Kaveh.T: It has been long known that Syria holds such strategic position in Middle East due to its neighbouring with Israel, Lebanon and as it has been supplying weapon received from Iran to its allied Hezbollah for years. How do you interpret the dominance of regional and international countries on Syria in regard to this whole scale of the humanitarian crisis that knows no end? What clandestine proxies have been deployed deterring the overthrow of Bashar Al-Assad regime?
Mary.Rizzo: This question is intimately related to the previous one, and you put it in a nutshell when you mention that it is in a strategic position. I would add that it is strategic not only geographically, but it is foreign soil where other regional and world powers can experiment their ideological aspirations. The attempt at Pan Arabism failed if we are going to look at the Ba’ath party as in some way representing the administrative solution to that ideal. There are some who follow the ideal of the emergence of the Shi’a Crescent, that is, a demographic “solution” to affirm a Shi’a majority also in Arab countries (where Shi’as are currently a minority) as a way to contain what is believed to be Saudi-Wahhabi political influence beyond the Persian Gulf and into the Levant and for Iran to become the dominant force in the region and beyond. Then there are those who subscribe to the restoration of the Caliphate, and they are using the current crisis in the area as the path to bring that about. Then there are the fears of a predominance of Turkey as a political leader which will change the economic/trade relations. Russia of course has its naval base in Syria as well as Syria being an important client state. The United States and “the West” seeks the maintenance of the status quo, where Israel and Iran act as they are mutually deterrents to one another by the threat they pose if the geopolitical situation changes in any major way, so the USA and Europe support both of them but in very different ways. All of these things and many others are actually contributing to the understanding of Syria as a strategic giant in global affairs, but as the battlefield for these epic ideological confrontations.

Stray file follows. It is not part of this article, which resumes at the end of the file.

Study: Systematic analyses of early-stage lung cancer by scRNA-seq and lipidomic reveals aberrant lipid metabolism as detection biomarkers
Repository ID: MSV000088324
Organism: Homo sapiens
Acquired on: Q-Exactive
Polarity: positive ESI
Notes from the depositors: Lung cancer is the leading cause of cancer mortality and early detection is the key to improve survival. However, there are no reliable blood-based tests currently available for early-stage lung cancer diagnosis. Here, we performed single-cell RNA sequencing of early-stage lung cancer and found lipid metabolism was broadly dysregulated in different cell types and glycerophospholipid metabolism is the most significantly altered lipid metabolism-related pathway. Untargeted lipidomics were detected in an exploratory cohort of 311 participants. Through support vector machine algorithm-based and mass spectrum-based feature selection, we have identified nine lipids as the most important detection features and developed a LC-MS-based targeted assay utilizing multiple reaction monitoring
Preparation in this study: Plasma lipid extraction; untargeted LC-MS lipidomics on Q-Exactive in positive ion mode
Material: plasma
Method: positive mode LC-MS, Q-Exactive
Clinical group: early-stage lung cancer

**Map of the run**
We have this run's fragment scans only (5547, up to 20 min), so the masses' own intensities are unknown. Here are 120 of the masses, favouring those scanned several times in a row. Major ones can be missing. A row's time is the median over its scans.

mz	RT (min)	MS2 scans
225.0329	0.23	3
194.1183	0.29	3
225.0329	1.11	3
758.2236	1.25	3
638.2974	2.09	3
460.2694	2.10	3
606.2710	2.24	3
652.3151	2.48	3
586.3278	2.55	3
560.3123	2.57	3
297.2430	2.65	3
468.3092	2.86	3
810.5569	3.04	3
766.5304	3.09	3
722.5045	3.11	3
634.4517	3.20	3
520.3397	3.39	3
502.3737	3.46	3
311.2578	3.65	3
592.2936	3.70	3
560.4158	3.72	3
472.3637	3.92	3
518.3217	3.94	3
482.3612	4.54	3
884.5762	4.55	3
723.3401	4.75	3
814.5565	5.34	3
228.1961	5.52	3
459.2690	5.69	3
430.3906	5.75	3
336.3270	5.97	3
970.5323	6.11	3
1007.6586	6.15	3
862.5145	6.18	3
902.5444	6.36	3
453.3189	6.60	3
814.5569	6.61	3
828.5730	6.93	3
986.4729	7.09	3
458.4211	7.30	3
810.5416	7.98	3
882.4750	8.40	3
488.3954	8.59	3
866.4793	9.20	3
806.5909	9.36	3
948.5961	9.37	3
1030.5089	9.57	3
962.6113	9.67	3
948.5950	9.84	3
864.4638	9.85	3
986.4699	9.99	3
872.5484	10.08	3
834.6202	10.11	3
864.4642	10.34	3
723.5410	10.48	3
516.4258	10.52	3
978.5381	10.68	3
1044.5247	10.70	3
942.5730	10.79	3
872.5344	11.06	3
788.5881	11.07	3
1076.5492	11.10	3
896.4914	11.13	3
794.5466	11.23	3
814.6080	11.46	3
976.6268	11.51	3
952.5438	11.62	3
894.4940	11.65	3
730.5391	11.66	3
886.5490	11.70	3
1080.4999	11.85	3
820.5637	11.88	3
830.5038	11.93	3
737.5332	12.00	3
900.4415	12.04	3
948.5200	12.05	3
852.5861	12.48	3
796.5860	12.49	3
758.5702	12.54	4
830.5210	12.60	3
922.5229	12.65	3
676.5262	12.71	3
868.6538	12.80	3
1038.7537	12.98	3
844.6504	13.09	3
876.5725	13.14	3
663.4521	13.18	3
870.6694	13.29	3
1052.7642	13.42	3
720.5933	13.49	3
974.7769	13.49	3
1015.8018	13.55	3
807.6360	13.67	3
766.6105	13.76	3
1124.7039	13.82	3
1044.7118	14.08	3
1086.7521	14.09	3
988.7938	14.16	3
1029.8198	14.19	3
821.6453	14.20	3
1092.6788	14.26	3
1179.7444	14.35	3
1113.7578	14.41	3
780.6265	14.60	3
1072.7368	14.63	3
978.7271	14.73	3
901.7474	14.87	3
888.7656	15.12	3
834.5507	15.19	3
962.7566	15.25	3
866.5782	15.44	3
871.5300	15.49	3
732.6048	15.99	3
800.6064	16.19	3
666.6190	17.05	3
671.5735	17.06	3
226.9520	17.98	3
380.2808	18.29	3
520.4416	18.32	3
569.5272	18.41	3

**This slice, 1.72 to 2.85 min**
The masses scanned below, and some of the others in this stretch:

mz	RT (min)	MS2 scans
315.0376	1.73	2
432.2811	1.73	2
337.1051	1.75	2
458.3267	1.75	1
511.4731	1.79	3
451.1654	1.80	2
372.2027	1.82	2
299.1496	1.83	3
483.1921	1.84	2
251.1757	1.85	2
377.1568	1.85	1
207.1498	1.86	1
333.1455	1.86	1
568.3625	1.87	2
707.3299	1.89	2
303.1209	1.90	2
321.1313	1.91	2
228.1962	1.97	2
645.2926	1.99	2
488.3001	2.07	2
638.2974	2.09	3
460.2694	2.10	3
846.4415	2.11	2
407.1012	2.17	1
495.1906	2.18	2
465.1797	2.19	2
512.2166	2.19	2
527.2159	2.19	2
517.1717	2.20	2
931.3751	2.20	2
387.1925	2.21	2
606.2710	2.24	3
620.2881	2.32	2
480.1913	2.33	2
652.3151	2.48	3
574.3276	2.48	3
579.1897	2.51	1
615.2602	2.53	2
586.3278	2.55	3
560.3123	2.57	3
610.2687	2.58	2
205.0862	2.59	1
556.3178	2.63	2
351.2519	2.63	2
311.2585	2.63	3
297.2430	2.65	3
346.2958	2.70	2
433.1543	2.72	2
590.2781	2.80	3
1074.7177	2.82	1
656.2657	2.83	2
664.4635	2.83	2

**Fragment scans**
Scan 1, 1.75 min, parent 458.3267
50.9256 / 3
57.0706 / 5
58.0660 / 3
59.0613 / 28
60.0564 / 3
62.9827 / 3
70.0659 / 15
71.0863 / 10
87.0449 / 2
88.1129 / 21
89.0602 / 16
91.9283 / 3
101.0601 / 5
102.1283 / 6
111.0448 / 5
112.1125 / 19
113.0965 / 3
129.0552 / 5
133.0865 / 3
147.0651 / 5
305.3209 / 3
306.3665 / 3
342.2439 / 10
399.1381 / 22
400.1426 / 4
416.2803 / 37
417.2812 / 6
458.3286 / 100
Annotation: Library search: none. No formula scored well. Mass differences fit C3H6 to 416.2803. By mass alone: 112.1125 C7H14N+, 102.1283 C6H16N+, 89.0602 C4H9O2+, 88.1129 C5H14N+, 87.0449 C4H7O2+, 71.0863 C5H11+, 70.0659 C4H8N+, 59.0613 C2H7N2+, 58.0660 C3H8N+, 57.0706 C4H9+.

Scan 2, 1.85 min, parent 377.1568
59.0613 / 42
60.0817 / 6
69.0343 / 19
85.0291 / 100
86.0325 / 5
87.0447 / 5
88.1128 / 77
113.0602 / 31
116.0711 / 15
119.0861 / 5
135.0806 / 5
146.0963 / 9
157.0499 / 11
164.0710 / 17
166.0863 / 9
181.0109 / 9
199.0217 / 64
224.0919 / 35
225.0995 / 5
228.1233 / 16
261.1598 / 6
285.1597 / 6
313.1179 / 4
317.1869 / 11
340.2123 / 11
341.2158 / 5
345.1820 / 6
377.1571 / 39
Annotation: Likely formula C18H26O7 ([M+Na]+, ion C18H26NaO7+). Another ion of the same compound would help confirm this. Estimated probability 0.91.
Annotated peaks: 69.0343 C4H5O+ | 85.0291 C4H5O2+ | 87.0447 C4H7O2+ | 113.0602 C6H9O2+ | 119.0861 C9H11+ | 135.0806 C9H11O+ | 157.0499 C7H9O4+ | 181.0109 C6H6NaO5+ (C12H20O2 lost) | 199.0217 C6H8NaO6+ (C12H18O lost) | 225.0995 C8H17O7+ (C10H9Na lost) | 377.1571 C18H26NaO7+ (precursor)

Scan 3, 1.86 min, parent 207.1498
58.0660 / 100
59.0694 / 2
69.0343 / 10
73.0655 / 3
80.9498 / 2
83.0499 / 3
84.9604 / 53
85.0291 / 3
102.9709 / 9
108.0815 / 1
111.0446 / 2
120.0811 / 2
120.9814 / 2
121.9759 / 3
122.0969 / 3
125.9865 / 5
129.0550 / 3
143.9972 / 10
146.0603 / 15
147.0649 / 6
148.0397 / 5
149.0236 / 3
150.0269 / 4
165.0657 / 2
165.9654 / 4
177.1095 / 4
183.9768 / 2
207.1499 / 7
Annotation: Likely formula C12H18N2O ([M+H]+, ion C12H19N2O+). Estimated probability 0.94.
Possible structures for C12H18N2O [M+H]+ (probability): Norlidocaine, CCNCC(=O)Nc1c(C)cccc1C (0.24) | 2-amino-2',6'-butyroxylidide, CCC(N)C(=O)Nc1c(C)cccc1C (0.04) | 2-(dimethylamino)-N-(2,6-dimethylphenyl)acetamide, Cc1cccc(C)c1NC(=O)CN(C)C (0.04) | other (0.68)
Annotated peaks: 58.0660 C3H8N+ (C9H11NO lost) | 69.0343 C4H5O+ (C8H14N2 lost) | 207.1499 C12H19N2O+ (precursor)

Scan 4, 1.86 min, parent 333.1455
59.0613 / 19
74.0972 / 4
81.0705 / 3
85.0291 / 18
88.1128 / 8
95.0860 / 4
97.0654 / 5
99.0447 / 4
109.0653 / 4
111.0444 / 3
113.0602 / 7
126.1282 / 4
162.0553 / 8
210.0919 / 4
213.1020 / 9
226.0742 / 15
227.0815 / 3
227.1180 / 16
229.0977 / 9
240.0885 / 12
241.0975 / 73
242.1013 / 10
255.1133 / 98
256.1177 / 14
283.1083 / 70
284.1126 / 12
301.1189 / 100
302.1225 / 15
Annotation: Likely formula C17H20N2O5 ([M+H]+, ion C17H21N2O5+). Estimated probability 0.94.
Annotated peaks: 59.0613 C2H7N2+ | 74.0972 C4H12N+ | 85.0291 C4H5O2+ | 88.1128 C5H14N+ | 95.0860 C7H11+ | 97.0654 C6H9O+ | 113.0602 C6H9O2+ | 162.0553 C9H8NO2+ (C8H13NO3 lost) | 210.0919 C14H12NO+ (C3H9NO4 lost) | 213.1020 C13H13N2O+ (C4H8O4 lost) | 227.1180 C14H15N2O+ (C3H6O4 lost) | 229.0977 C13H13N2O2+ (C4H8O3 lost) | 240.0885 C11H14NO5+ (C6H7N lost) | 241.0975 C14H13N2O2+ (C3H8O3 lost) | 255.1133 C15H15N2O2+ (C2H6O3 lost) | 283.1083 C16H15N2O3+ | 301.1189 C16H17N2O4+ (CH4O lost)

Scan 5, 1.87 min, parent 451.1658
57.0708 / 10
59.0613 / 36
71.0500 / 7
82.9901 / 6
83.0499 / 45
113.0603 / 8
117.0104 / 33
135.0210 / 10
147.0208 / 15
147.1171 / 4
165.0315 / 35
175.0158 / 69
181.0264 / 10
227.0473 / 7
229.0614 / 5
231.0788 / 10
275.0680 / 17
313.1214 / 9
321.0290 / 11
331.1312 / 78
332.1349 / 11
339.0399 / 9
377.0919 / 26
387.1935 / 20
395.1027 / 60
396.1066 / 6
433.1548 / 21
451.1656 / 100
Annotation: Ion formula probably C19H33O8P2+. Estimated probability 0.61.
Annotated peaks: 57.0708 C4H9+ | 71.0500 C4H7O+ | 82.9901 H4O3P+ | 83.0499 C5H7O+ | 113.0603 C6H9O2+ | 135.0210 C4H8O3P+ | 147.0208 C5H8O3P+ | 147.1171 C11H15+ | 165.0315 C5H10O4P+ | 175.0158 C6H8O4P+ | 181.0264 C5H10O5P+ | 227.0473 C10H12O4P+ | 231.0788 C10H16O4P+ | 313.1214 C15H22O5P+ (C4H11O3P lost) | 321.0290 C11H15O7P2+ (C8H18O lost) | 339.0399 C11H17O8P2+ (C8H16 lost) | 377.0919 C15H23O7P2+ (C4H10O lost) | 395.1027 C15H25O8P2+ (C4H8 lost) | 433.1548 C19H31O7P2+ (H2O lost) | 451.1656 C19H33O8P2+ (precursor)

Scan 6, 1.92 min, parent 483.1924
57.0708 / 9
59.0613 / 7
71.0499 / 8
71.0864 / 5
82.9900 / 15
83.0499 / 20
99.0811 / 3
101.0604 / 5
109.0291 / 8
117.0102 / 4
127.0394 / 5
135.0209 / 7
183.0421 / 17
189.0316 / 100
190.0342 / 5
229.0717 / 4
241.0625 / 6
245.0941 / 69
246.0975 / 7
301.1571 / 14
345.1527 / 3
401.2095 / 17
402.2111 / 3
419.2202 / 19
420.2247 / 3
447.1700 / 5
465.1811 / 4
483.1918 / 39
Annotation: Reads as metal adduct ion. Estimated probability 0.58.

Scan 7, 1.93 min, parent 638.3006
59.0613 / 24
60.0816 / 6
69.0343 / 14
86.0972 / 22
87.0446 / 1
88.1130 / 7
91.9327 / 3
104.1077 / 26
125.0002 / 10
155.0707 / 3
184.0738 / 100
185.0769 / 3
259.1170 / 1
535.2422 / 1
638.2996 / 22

In the previous question, I mentioned somewhat that there is a narrative, which does not necessarily have to coincide with the truth or even be true at all, but which is the stated “story” for what is going on. There is a big difference between the narrative and the facts and even between the facts and the truth sometimes. In this case, there are various narratives that serve those who use them, and they are about proxy intervention. It is clear that there is specific foreign intervention in Syria, and it ranges from the direct military aid and actual fighting in the war of the troops of Hezbollah, Iran and Russia to the influx of foreign Jihadi fighters who are filling the ranks of the troops that are fighting both against Assad and to a greater degree, against the Free Syrian Army. The narrative of the FSA or any of the opposition being “Western backed” is patently false and has been used to drum up support for a non-intervention so that Assad can win the war with the forces already in play. The Western powers have spoken firmly against Chemical weapons and other “red lines” being crossed, but they are not in any way intervening to aid the FSA but are coordinating their efforts in the same Syrian air space that the regime uses to bomb Aleppo and other areas out of its direct command. They are concentrating on the Kurdish area and the border with Iraq, ostensibly because they share the same interests in not allowing these areas to be completely lost to them, it has little or nothing to do with liberating the areas or in some way forcing a regime change, but is concerned with maintaining accessibility and availability of key resources areas so that they do not fall into the hands of the ideological Caliphate-seekers. Whether or not the latter themselves are a force invented by the West or by Israel is again, subject of conspiracy theorists, though the facts show that many of them are simply mercenaries, and a situation like the Syrian war has a strong power of attraction for the unemployed and the hopeless, as well as for the ideological fundamentalists.